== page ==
3. Hello,although I’m not Lars I could be of some help.The best and as far
    as I know up to date the only publication that deals with Varangian
    guard with main focus as to what it looked like is this tiny book from
    Osprey
    publishing:http://www.ospreypublishing.com/store/The-Varangian-Guard-988
    with beautiful colorplates and photos.And on your question:they
    retained many of their northern features out of tradition and personal
    preference,but at the same time they adopted many eastern customs and
    must had been more or less supplied from local Mediterranean sources.

  4. Hello,although I’m not Lars I could be of some help.The best and as far
    as I know up to date the only publication that deals with Varangian
    guard with main focus as to what it looked like is this tiny book from
    Osprey publishing:
    http://www.amazon.com/The-Varangian-Guard-988-1453-Men-at-Arms/dp/1849081794
    with beautiful colorplates and photos.And on your question:they
    retained many of their northern features out of tradition and personal
    preference,but at the same time they adopted many eastern customs and
    must had been more or less supplied from local Mediterranean sources.

  5. It would very much depend on what time period you were talking about. In the early days (Basil II) they obviously stood out (sort of the point). They were hand picked to be impressive. Also, the many opportunities to get rich meant a steady stream of fresh recruits- like the Norse king Harald Hardrada. They would also fight with their traditional weapons and armor- Norse berserkers with their wolf-skins and spears, or Anglo-Saxon housecarls with chain mail and battle-axes.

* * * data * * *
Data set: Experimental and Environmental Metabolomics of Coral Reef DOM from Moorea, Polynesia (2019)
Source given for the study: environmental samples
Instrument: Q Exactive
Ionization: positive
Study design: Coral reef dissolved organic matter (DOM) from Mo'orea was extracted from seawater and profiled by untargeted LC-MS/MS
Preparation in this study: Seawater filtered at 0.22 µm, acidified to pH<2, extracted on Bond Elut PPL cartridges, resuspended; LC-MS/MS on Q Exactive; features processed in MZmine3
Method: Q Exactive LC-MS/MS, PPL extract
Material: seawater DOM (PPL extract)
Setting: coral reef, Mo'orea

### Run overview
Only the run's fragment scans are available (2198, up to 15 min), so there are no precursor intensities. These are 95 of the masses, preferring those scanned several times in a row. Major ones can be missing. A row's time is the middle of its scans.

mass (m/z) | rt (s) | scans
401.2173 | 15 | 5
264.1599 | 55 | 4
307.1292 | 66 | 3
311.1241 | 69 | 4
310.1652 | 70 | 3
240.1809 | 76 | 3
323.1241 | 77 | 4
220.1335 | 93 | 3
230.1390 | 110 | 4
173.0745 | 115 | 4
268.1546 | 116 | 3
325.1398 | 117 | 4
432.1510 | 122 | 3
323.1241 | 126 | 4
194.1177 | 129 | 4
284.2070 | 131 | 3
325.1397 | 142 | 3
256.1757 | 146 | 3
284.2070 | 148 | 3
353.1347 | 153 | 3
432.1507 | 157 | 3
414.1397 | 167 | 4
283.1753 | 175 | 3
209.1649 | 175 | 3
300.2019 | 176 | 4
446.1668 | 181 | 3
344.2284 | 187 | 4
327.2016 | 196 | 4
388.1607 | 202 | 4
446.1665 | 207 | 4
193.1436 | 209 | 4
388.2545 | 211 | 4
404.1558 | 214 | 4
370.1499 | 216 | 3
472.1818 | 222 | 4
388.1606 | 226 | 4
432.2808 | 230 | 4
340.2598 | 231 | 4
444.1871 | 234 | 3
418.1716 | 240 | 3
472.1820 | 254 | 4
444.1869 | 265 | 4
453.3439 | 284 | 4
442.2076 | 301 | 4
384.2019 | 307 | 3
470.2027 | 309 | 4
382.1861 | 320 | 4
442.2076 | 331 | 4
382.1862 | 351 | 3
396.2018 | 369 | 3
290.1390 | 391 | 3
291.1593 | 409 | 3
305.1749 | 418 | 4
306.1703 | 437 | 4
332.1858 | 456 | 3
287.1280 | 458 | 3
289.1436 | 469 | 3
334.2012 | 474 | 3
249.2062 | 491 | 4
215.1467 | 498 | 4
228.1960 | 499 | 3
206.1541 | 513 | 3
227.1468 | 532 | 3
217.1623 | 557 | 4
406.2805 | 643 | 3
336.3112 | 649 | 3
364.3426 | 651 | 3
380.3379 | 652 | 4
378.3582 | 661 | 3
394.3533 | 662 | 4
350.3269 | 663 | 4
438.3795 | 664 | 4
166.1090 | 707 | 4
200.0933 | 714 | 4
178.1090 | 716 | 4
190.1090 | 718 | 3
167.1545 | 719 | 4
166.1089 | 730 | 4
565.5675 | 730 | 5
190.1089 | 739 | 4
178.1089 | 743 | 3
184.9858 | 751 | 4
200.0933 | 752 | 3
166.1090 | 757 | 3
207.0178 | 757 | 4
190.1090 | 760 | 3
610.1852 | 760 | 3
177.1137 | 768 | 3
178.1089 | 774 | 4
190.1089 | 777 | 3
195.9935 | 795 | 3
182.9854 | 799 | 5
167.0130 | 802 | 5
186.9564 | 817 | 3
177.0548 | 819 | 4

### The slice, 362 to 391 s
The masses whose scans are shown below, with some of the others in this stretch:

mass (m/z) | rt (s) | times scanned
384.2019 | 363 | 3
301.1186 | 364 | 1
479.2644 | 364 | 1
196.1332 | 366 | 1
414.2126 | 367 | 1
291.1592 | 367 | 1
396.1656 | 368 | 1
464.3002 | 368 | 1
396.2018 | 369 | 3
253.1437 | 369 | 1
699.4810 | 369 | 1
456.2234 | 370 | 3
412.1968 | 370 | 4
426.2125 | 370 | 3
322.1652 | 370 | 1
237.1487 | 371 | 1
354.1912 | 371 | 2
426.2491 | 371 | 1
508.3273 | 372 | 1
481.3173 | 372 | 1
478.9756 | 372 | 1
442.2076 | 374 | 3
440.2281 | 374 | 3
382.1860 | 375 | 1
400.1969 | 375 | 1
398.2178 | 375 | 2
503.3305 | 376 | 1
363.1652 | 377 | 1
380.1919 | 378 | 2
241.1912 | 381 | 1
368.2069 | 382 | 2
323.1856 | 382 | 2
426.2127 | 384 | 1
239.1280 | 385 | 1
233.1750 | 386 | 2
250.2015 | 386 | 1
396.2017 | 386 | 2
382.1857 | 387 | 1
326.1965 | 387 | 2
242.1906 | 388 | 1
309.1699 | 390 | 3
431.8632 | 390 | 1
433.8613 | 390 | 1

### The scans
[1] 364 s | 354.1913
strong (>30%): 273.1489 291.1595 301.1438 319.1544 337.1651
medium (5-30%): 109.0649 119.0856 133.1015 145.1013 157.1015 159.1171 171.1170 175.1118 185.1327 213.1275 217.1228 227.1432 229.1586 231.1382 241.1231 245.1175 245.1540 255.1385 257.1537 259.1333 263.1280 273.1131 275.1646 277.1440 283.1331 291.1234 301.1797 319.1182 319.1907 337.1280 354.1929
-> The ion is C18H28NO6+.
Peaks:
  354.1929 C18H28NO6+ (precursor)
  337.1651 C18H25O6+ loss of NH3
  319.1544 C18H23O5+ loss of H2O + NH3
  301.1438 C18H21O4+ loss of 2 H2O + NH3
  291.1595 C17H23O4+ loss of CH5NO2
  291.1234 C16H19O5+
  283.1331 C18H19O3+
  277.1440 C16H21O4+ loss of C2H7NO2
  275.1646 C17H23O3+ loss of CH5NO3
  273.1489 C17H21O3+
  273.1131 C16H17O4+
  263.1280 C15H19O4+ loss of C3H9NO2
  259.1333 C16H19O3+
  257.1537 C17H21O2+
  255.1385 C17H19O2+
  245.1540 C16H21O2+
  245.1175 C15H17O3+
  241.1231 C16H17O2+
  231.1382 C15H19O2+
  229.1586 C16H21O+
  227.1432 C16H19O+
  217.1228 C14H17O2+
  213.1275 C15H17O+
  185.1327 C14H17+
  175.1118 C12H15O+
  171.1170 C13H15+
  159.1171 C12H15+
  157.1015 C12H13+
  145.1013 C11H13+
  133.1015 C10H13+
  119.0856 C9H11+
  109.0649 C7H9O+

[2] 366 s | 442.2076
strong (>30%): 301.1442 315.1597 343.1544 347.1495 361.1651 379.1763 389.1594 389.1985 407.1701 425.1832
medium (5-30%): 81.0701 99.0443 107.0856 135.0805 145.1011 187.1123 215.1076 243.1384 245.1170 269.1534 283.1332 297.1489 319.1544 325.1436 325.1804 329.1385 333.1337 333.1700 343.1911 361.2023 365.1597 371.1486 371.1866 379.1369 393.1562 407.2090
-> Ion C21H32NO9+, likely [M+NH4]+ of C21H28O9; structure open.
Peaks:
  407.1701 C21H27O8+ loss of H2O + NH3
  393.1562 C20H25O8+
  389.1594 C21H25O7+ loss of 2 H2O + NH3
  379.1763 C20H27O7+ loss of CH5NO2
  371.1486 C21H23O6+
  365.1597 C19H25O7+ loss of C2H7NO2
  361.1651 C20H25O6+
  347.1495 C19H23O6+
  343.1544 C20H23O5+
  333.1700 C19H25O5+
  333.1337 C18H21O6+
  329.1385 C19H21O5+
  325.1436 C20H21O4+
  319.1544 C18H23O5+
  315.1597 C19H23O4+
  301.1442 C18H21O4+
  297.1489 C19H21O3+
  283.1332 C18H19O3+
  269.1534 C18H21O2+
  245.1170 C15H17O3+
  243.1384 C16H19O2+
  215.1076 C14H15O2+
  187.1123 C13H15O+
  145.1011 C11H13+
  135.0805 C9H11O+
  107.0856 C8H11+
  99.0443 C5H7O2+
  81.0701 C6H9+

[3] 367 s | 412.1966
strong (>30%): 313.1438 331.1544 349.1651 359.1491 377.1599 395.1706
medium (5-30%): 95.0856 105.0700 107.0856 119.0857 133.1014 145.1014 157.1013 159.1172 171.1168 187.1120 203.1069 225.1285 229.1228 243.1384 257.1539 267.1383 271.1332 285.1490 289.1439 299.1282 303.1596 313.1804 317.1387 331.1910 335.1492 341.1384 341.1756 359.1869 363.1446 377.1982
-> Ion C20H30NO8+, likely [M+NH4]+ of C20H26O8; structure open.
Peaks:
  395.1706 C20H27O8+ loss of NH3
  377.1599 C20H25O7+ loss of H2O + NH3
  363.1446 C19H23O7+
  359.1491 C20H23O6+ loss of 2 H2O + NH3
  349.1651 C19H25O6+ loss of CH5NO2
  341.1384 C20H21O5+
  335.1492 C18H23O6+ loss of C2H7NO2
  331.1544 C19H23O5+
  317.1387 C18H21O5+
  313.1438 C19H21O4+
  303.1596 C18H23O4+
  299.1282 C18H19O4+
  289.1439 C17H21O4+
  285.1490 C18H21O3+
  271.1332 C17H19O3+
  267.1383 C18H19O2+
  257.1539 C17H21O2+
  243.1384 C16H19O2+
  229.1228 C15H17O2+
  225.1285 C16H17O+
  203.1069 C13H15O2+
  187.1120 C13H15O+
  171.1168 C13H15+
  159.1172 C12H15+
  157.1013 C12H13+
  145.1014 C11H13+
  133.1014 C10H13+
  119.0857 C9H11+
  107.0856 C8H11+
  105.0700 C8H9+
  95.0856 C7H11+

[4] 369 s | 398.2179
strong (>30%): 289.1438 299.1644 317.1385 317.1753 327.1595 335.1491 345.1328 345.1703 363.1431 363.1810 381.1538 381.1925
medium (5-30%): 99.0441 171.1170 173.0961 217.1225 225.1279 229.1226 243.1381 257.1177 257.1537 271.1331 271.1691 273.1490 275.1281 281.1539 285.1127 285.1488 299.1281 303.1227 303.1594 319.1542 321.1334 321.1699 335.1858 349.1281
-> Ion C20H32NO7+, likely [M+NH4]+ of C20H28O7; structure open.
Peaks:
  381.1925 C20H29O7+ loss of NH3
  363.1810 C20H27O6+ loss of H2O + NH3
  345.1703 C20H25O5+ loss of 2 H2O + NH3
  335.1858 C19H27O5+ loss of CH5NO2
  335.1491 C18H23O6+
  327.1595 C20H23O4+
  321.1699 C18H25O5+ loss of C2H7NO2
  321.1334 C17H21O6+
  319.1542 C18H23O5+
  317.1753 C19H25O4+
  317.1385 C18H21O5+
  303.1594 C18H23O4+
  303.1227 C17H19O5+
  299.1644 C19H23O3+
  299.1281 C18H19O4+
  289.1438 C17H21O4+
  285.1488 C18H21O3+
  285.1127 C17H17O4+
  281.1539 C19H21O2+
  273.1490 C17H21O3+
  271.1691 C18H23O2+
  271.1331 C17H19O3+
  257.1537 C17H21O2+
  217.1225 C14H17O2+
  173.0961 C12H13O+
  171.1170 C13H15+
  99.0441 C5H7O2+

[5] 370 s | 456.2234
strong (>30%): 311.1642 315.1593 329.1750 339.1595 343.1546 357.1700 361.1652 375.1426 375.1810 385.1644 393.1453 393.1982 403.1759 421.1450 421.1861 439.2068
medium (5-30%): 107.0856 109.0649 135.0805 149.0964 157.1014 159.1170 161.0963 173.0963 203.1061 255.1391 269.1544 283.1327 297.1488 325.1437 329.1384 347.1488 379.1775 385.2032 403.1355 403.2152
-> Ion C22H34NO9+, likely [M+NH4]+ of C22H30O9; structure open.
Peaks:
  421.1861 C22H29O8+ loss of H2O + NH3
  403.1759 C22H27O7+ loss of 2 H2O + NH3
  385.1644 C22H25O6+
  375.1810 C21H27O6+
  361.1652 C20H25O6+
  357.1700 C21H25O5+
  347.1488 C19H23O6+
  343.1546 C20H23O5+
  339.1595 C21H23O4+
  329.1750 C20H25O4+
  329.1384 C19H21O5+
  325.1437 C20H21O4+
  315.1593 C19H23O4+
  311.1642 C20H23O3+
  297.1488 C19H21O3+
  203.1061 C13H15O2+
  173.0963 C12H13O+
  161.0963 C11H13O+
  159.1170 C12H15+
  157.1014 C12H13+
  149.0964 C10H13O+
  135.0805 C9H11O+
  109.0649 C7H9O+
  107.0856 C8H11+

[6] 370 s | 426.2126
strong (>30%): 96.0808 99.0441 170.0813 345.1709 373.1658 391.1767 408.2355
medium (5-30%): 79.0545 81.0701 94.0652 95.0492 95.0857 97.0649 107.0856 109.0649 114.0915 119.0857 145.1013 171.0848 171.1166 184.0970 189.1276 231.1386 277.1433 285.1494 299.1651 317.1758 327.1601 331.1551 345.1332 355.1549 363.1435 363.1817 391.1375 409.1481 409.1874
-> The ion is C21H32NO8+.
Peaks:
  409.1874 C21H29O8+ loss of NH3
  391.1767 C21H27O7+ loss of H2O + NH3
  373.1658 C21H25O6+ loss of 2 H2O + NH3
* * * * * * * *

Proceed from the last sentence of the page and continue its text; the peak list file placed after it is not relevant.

There was probably a high rate of turnover. The goal for any mercenary was to get rich, so after a few years in the corps when a successful Varangian had amassed a small fortune (supposedly they had the bizarre right to plunder the imperial treasury when an emperor died) they would often return home and enjoy the good life of a rich landowner. This kept the Guard from blending in initially, although as the years passed and get-rick-quick opportunities lessened, the ranks had to be filled with local recruits.

  6. Yes! I was looking on Amazon for more on the Varangian Guard and noticed a couple of biographies of Harald Hardrada (fictional and nonfiction). Thanks for the insights, details are no doubt very hard to come by over their entire career.

  7. Thanks for the suggestion, I am getting it. Amazon also has a few more very interesting-looking books on the topic.

  8. The poor horse- who had to carry this weight- was also covered with an iron headpiece and a thick ox-hide or laminated felt draping.

    So, what is the difference between the heavily armor of the east and the west in the medieval period.

  9. Hey Lars! Magnifique! Can you please explain me more about Jannissary? Why did the christians boys taken as captives not rebel against their islamic masters? Islam prohibits slavery of muslims then how could Jannisssaries claim to be muslims?? I cant understand why the christian jannissaries fought against christian byzantines???